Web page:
Nissan wants to build first solid-state battery cells in 2025

Nissan has provided an update on its commercialisation plans for solid-state batteries. In the pilot plant currently under construction in Yokohama, Nissan wants to complete the first solid-state cells in 2025 - but series production is not expected until later.

Image: Nissan

Nissan did not provide any information on the initial production capacity or the planned ramp-up in the pilot plant in the press release. Instead, it is announced that 100 workers per shift will be employed from the financial year beginning in April 2028 in order to increase production to 100 megawatt-hours per year. Series production of solid-state batteries is currently scheduled to begin in 2029.

The plant in Yokohama is still under construction – in the update, Nissan published pictures of the still empty production rooms. The cells themselves and the production processes are to be improved with the solid-state batteries produced from 2025. For this reason, Nissan does not provide any key data on the current status of cell technology in the short communication but stuck to more general statements instead. According to the Japanese company, solid-state cells “have the potential for approximately twice the energy density of conventional lithium-ion batteries, significantly shorter charging times due to superior charging and discharging performance and lower costs due to less expensive materials”.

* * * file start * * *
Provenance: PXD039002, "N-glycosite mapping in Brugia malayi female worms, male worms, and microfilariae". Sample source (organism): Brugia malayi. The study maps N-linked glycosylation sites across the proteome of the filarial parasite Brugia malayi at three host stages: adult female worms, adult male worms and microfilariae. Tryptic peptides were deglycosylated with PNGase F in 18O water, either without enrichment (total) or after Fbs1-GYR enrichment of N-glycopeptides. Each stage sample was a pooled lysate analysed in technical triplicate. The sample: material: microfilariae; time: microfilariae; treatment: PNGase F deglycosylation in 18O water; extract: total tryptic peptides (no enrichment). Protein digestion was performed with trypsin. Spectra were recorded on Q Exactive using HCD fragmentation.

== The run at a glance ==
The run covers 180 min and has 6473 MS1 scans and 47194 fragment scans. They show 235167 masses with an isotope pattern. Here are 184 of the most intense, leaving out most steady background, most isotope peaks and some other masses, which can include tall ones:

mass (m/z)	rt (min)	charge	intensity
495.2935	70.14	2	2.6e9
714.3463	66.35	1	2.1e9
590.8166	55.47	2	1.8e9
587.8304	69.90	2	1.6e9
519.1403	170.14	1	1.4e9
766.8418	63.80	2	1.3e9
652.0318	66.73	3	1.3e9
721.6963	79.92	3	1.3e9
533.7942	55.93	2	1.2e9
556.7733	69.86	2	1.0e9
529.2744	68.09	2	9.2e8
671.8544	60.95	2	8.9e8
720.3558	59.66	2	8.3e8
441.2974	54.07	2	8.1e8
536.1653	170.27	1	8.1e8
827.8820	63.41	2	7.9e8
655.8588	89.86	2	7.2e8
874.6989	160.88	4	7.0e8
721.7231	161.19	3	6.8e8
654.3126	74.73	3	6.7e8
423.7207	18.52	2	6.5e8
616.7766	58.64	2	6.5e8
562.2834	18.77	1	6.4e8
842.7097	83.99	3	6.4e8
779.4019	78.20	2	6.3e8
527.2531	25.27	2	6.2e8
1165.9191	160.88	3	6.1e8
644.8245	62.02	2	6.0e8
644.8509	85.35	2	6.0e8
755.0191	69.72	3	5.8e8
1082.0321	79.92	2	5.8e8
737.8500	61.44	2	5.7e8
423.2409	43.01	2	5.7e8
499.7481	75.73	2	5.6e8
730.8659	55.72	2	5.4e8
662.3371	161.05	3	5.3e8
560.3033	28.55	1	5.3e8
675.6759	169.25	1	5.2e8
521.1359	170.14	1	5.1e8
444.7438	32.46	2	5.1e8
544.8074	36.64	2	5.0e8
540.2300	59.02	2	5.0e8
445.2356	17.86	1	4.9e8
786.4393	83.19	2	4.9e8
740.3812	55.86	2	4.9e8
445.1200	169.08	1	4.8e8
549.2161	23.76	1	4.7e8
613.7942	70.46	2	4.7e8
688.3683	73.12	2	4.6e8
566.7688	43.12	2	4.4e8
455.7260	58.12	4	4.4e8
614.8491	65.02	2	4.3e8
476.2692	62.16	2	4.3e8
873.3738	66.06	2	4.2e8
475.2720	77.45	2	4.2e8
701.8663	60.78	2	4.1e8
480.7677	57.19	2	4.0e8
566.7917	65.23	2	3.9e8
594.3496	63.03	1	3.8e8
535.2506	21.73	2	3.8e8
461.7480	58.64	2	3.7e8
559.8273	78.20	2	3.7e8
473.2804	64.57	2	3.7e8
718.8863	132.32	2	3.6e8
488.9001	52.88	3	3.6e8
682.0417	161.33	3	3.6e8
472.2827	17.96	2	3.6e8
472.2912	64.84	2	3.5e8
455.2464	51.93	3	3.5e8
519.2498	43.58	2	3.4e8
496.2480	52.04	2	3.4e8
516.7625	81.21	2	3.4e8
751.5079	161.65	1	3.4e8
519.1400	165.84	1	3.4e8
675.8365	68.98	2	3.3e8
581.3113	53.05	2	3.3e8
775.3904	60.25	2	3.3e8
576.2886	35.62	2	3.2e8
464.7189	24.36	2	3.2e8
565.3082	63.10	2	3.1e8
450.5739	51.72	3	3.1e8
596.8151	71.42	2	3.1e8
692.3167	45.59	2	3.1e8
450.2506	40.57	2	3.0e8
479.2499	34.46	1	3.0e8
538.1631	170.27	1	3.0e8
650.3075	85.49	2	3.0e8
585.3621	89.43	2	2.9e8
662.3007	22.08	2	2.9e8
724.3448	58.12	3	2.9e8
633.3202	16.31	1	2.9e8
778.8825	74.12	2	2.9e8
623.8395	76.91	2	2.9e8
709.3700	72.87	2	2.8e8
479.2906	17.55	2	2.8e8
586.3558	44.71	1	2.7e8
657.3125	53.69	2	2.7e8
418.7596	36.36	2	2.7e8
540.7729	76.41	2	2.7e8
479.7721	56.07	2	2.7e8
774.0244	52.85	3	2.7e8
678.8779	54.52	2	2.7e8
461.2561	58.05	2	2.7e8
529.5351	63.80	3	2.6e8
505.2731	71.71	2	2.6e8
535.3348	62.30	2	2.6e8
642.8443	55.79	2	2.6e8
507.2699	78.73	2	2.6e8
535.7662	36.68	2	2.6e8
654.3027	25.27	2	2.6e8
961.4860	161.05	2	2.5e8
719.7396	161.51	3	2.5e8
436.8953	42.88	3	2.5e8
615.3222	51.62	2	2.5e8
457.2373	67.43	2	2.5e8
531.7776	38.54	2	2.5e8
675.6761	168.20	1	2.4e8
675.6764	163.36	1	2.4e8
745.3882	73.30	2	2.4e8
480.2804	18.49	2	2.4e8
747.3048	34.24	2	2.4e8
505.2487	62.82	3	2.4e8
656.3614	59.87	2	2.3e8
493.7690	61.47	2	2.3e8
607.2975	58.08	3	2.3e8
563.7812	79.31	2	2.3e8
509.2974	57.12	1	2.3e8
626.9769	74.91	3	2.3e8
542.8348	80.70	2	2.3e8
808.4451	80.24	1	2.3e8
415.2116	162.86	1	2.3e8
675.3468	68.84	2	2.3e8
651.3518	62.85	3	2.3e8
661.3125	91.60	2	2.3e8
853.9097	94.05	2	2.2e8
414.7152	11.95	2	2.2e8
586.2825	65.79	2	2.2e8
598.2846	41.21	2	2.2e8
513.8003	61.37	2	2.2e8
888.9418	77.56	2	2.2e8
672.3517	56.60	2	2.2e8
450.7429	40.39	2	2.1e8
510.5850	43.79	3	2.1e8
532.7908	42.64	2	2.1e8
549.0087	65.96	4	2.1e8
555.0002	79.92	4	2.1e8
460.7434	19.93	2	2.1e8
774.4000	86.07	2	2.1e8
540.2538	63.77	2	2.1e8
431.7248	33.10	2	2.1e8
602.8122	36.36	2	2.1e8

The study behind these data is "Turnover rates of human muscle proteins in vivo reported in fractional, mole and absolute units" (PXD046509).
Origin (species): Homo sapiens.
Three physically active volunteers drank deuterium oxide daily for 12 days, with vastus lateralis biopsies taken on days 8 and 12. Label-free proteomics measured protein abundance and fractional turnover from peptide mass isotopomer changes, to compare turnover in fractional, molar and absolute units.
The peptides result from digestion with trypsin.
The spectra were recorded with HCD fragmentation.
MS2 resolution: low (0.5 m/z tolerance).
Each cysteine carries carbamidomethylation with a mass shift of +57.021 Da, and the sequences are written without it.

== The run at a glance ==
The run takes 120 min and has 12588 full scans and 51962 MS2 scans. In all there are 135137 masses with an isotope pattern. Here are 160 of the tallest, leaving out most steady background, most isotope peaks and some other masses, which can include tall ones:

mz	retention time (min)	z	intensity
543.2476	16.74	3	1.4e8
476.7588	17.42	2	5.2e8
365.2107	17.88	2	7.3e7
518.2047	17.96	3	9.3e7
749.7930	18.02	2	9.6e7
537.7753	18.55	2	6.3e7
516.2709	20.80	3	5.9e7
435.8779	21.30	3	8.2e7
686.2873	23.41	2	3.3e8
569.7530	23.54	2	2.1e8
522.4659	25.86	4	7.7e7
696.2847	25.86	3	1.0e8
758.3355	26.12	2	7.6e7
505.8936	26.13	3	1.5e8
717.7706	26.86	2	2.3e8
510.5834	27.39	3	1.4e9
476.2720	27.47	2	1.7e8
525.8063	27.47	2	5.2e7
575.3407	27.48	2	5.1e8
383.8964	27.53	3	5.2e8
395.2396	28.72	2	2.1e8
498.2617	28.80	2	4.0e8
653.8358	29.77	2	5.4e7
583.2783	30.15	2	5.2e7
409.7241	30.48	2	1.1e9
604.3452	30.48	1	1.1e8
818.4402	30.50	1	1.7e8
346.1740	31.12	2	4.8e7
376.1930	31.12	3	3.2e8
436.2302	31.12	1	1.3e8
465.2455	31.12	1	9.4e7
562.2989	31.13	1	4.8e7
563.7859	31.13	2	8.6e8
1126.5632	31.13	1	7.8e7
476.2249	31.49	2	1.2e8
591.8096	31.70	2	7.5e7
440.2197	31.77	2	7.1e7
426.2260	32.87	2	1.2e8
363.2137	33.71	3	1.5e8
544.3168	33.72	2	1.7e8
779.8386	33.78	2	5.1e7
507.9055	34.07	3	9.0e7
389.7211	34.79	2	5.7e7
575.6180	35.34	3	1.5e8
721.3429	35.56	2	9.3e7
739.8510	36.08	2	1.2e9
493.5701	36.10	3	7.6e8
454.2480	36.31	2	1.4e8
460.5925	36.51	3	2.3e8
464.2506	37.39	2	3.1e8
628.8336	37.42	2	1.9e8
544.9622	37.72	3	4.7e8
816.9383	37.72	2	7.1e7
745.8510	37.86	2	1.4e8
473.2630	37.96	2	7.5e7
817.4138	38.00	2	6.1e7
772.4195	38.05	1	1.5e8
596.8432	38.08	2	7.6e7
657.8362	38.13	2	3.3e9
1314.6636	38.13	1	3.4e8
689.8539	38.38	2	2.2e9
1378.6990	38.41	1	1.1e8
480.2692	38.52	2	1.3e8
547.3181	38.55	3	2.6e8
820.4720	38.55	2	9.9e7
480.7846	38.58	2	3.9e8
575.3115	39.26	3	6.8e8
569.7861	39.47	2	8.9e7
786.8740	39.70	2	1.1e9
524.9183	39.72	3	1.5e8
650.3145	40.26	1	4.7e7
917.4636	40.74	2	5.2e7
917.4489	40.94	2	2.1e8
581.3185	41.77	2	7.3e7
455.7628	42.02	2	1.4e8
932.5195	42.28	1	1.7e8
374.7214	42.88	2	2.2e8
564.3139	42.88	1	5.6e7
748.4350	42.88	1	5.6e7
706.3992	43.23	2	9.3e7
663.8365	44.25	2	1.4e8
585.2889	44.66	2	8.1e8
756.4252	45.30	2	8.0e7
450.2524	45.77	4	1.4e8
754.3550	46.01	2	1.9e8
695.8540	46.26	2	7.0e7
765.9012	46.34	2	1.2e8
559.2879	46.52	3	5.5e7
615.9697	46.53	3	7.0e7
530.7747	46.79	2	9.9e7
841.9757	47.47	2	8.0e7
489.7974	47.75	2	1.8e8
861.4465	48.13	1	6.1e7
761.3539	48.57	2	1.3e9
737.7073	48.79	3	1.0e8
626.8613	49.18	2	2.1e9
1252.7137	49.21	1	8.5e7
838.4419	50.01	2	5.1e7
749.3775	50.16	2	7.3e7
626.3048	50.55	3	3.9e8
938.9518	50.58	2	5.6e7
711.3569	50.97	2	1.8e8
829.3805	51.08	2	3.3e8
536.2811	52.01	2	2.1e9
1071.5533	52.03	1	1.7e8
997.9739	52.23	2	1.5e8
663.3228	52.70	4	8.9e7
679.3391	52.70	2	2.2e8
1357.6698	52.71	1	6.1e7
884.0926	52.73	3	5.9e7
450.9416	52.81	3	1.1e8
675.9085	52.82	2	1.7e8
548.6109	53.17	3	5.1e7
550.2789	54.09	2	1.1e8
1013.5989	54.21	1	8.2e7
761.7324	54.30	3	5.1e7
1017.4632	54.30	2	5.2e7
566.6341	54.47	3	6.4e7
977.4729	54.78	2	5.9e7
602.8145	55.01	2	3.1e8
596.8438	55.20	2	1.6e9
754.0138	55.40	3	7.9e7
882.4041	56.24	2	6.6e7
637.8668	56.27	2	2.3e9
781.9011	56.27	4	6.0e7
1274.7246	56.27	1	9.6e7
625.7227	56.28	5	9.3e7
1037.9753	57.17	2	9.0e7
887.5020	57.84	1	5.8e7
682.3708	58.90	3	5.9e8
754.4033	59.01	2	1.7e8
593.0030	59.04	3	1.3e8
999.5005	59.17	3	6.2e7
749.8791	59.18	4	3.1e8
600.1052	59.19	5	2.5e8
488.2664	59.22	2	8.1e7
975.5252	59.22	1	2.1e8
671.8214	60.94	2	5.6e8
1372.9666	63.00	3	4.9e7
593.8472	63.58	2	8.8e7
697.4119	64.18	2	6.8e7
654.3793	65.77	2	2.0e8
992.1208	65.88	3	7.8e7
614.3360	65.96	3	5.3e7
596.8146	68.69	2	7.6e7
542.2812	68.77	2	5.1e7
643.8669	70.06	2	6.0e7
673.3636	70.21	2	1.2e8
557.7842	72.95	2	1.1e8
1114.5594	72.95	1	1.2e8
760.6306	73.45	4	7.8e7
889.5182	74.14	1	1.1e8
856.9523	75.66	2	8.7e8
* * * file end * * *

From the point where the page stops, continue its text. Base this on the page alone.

According to Nissan, it plans to use solid-state batteries “in a variety of vehicle segments, including pickups, to make its electric vehicles more competitive”. Here, too, the company is not yet going into further detail. However, Nissan has been working on solid electrolyte cell technology for several years. When the pilot plant in Yokohama was announced in 2022, it was still said that it would go into operation in 2024 and that series production would start in 2028 – in both cases, it is now likely to be a year later.

It is not just the batteries for its future electric cars that Nissan wants to reduce costs, however: According to articles from Reuters and Bloomberg, the Japanese company also wants to use the gigacasting process in the production of electric cars – in other words, to produce larger cast parts in one piece. A gigacasting machine weighing over 6,000 tonnes is to be used at the Tochigi plant to produce the rear body structure as an aluminium casting. This should reduce manufacturing costs by ten per cent and the weight of the components by 20 per cent compared to the current production process, in which many individual parts are manufactured and then joined together.

Reuters quotes Hideyuki Sakamoto, the Executive Vice President for Manufacturing and Supply Chain Management, as saying that Nissan “considered various things” for the production of car bodies. In the end, however, the decision was made to opt for the large die-casting machine.

The production of large structural parts from a single mould has been driven by Tesla in particular with its factory suppliers. The advantages (as also mentioned by Nissan) are weight and costs, as many work steps are saved. Production is therefore also faster. One disadvantage is the more expensive repair after an accident: individual frame parts can no longer be replaced so easily if the structure is made from a single casting.,,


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